With opening arguments expected on Tuesday in the murder trial of Mohamed Noor, a former Minneapolis police officer who fatally shot a 40-year-old Australian woman while on duty in 2017, the prosecutors might seem to hold most of the cards.
After all, no one has claimed that the woman did anything more threatening than “spook” Mr. Noor and his partner when she approached their squad car in a darkened alley. The woman — a yoga instructor named Justine Ruszczyk Damond — was unarmed and wearing pajamas at the time. And it was her 911 call, reporting that a woman might be under attack in the alley behind her house, that had brought the police to the scene in the first place.
Even so, legal experts say that prosecutors may have a tough battle on their hands to convince a jury that when Mr. Noor leaned over his partner and shot her in the abdomen, he was committing murder. Here is why.
The Supreme Court says an officer’s actions can’t be judged with hindsight.
Every case of a police officer accused of using unreasonable force on the job, including Mr. Noor’s, is subject to a 1989 ruling by the Supreme Court in a case known as Graham v. Connor.
The court said that an officer’s actions “must be judged from the perspective of a reasonable officer on the scene, rather than with the 20/20 vision of hindsight.” And that evaluation, the court added, must allow “for the fact that police officers are often forced to make split-second judgments — in circumstances that are tense, uncertain, and rapidly evolving — about the amount of force that is necessary in a particular situation.”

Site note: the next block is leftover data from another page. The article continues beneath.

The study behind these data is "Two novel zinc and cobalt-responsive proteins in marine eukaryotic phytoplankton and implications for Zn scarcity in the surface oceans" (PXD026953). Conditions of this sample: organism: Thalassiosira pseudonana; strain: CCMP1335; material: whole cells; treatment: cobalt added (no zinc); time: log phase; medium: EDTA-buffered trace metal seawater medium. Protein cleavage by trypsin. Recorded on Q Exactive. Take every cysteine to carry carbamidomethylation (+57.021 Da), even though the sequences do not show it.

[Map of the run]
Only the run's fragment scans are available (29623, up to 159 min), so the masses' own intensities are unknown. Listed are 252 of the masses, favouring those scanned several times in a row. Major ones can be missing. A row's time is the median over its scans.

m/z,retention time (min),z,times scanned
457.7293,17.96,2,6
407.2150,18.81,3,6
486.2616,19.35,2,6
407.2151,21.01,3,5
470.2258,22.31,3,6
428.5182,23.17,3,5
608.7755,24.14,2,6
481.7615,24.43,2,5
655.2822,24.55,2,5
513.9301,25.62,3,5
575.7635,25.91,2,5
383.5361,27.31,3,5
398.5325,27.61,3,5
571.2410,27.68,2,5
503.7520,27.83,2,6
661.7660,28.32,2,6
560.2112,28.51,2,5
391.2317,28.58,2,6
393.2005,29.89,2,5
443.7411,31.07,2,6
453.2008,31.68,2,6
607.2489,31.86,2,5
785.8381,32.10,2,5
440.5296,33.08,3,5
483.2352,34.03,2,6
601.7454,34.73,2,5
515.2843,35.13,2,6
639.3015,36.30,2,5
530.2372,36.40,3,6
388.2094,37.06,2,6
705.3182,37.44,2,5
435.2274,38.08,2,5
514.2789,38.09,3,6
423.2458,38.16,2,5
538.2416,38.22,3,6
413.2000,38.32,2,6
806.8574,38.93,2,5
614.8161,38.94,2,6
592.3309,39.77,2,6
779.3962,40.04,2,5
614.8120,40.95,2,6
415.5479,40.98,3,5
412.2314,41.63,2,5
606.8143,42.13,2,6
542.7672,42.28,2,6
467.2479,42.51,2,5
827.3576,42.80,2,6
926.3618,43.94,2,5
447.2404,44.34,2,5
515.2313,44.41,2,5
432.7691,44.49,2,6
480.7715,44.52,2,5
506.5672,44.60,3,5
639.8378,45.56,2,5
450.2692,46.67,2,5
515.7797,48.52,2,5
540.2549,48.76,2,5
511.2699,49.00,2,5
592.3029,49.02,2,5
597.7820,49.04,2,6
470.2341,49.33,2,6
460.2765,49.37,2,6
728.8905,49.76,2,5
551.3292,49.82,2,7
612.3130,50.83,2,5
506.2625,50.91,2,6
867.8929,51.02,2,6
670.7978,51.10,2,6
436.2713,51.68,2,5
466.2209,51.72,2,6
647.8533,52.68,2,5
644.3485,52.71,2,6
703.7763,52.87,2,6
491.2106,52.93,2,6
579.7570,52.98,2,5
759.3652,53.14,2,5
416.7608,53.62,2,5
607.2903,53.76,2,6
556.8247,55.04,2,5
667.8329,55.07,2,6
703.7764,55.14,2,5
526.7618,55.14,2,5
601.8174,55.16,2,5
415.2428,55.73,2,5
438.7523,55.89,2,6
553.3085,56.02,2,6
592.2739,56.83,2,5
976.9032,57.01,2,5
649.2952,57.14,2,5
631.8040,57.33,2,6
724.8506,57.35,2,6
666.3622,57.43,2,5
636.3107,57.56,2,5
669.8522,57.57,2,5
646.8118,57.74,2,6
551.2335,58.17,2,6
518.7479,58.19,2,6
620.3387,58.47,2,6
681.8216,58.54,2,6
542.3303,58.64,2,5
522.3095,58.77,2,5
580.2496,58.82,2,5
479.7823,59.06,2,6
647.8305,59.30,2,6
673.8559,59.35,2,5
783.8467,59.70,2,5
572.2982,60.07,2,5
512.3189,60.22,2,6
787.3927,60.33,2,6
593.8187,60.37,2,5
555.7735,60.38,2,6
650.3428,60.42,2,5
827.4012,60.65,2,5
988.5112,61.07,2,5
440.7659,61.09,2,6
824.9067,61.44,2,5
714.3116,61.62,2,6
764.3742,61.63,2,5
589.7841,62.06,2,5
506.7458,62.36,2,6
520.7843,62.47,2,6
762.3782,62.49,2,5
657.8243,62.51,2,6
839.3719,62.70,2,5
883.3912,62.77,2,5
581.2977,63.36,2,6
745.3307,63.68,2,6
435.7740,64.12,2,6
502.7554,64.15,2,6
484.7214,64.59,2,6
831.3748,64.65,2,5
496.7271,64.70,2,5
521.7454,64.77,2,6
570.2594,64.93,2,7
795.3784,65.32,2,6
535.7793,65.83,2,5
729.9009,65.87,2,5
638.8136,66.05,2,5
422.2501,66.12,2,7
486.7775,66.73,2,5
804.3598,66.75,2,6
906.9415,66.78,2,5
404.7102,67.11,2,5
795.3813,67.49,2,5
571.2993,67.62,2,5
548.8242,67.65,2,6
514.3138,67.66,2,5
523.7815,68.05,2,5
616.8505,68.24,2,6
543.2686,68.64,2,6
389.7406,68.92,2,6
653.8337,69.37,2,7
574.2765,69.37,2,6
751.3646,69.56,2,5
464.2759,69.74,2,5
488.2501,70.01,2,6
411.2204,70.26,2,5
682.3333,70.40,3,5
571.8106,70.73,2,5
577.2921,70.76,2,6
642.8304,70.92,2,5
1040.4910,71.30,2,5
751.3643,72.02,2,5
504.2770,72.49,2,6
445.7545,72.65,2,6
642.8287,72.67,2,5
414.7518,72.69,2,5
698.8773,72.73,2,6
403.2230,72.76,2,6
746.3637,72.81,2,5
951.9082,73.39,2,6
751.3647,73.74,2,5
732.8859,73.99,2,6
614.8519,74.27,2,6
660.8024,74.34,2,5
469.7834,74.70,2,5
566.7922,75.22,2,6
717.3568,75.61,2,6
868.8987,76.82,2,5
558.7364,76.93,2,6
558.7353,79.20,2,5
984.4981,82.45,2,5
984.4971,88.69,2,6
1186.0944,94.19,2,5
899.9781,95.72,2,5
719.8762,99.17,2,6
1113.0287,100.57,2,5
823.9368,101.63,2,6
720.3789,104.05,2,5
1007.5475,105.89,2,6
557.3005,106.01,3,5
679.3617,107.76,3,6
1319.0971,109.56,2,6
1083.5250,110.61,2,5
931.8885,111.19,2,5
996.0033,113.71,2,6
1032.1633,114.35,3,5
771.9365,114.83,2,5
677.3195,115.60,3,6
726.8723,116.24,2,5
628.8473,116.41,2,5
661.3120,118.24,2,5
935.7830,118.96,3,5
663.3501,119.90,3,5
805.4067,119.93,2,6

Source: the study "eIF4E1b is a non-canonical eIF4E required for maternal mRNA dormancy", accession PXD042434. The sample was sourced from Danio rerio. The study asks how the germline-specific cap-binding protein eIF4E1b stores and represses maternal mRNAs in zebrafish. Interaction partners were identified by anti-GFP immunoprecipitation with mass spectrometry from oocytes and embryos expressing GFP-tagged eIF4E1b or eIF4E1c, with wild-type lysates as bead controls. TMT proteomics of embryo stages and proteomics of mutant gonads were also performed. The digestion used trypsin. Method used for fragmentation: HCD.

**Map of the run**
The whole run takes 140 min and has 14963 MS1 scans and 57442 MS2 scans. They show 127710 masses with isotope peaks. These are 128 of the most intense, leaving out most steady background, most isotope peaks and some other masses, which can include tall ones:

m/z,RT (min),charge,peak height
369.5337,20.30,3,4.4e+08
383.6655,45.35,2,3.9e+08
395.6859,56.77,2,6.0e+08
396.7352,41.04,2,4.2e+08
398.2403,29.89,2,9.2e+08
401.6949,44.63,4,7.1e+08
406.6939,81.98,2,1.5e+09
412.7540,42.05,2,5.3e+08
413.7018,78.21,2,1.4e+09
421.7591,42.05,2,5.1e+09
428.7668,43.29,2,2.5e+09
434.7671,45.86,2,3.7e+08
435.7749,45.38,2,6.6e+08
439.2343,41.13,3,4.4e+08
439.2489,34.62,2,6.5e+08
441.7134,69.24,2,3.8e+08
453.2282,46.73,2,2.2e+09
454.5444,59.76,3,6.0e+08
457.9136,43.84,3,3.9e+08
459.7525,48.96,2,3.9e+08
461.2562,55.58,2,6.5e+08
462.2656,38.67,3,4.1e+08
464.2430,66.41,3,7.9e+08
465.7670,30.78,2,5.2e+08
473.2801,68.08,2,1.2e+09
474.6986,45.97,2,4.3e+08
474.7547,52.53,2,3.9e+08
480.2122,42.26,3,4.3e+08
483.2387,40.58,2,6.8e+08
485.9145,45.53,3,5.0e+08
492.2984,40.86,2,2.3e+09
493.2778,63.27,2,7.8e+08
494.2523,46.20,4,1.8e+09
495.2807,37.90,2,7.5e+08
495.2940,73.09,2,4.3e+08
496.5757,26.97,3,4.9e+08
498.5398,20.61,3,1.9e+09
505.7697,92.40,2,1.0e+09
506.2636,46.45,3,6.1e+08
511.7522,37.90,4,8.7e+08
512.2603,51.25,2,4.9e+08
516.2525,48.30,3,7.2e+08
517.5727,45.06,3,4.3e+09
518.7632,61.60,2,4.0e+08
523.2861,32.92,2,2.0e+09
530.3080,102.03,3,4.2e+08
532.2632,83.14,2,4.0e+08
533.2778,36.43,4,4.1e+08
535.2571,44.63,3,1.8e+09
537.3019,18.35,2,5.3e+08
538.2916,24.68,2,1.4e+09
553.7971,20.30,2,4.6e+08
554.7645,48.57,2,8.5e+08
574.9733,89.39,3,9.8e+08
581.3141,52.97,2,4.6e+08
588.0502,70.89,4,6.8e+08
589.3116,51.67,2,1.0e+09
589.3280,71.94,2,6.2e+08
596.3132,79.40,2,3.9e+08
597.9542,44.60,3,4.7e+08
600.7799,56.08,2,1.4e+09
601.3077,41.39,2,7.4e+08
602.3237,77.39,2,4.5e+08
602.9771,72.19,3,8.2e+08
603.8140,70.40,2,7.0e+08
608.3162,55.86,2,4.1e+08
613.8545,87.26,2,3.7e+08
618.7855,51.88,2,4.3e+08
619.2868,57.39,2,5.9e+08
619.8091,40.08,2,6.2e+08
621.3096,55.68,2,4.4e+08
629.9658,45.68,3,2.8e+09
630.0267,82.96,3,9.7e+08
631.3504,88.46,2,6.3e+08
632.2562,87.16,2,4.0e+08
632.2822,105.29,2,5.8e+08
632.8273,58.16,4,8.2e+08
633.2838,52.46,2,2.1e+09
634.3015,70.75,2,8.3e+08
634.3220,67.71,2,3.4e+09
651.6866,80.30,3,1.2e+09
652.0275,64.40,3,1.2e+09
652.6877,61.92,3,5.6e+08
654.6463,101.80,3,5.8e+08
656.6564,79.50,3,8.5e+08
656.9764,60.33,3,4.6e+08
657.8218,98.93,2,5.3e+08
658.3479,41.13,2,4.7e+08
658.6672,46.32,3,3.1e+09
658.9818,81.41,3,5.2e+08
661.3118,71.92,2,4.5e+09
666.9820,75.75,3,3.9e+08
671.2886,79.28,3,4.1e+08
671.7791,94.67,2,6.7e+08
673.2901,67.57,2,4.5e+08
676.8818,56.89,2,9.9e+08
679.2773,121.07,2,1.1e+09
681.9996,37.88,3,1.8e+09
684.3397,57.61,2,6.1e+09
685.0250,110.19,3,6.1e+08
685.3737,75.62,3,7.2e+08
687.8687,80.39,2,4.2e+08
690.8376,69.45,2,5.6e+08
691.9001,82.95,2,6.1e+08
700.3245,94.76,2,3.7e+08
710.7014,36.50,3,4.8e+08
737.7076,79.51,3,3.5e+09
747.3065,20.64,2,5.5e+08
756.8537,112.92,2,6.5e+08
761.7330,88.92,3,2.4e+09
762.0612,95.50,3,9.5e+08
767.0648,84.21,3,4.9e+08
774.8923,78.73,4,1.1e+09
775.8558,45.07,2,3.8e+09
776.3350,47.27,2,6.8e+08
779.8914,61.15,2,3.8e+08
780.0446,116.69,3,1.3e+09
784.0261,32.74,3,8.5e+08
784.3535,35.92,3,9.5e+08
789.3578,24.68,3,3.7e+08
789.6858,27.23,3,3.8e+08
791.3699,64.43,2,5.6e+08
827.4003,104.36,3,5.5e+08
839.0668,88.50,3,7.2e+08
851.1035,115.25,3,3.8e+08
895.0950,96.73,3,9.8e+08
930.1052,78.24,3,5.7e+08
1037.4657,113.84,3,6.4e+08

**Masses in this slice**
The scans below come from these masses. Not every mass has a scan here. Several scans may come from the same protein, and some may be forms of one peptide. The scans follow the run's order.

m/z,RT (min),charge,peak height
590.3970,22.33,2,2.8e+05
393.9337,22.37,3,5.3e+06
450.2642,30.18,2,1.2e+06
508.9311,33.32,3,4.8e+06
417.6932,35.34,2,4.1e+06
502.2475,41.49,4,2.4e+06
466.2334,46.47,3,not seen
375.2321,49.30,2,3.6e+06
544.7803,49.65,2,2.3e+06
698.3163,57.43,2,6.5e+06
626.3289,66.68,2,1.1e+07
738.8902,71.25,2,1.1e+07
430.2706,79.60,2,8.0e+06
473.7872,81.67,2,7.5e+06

That ruling flowed from another case four years earlier, Tennessee v. Garner, in which the court ruled that officers could use deadly force to prevent an escape only when they had probable cause to think that a suspect posed a significant threat of death or serious injury to them or others.
Taken together, the rulings mean that to get a conviction, prosecutors must prove that an accused officer did not legitimately feel threatened and that other officers would not reasonably have used the same force in the same situation.
In the Minneapolis case, Mr. Noor did not speak to investigators. But his partner has said that he had also unholstered his service weapon and perceived that his life was in danger after hearing a voice and a “thump” behind him on their squad car, and glimpsing a person’s head and shoulders about two feet outside his window. “We both got spooked,” he said.
Murder prosecutions of officers are rare, and convictions are even rarer.
In part because of those court rulings, the overwhelming majority of police shootings are judged by prosecutors to have been legally justified under the circumstances, even if they seemed egregious to the public. And of the 98 police officers in the United States who have been charged since 2005 with murder or manslaughter for an on-duty shooting, according to Philip Stinson, a professor at Bowling Green State University in Ohio, prosecutors have secured convictions or guilty pleas of only 35, mostly for lesser manslaughter charges. Just three convictions were for intentional murder.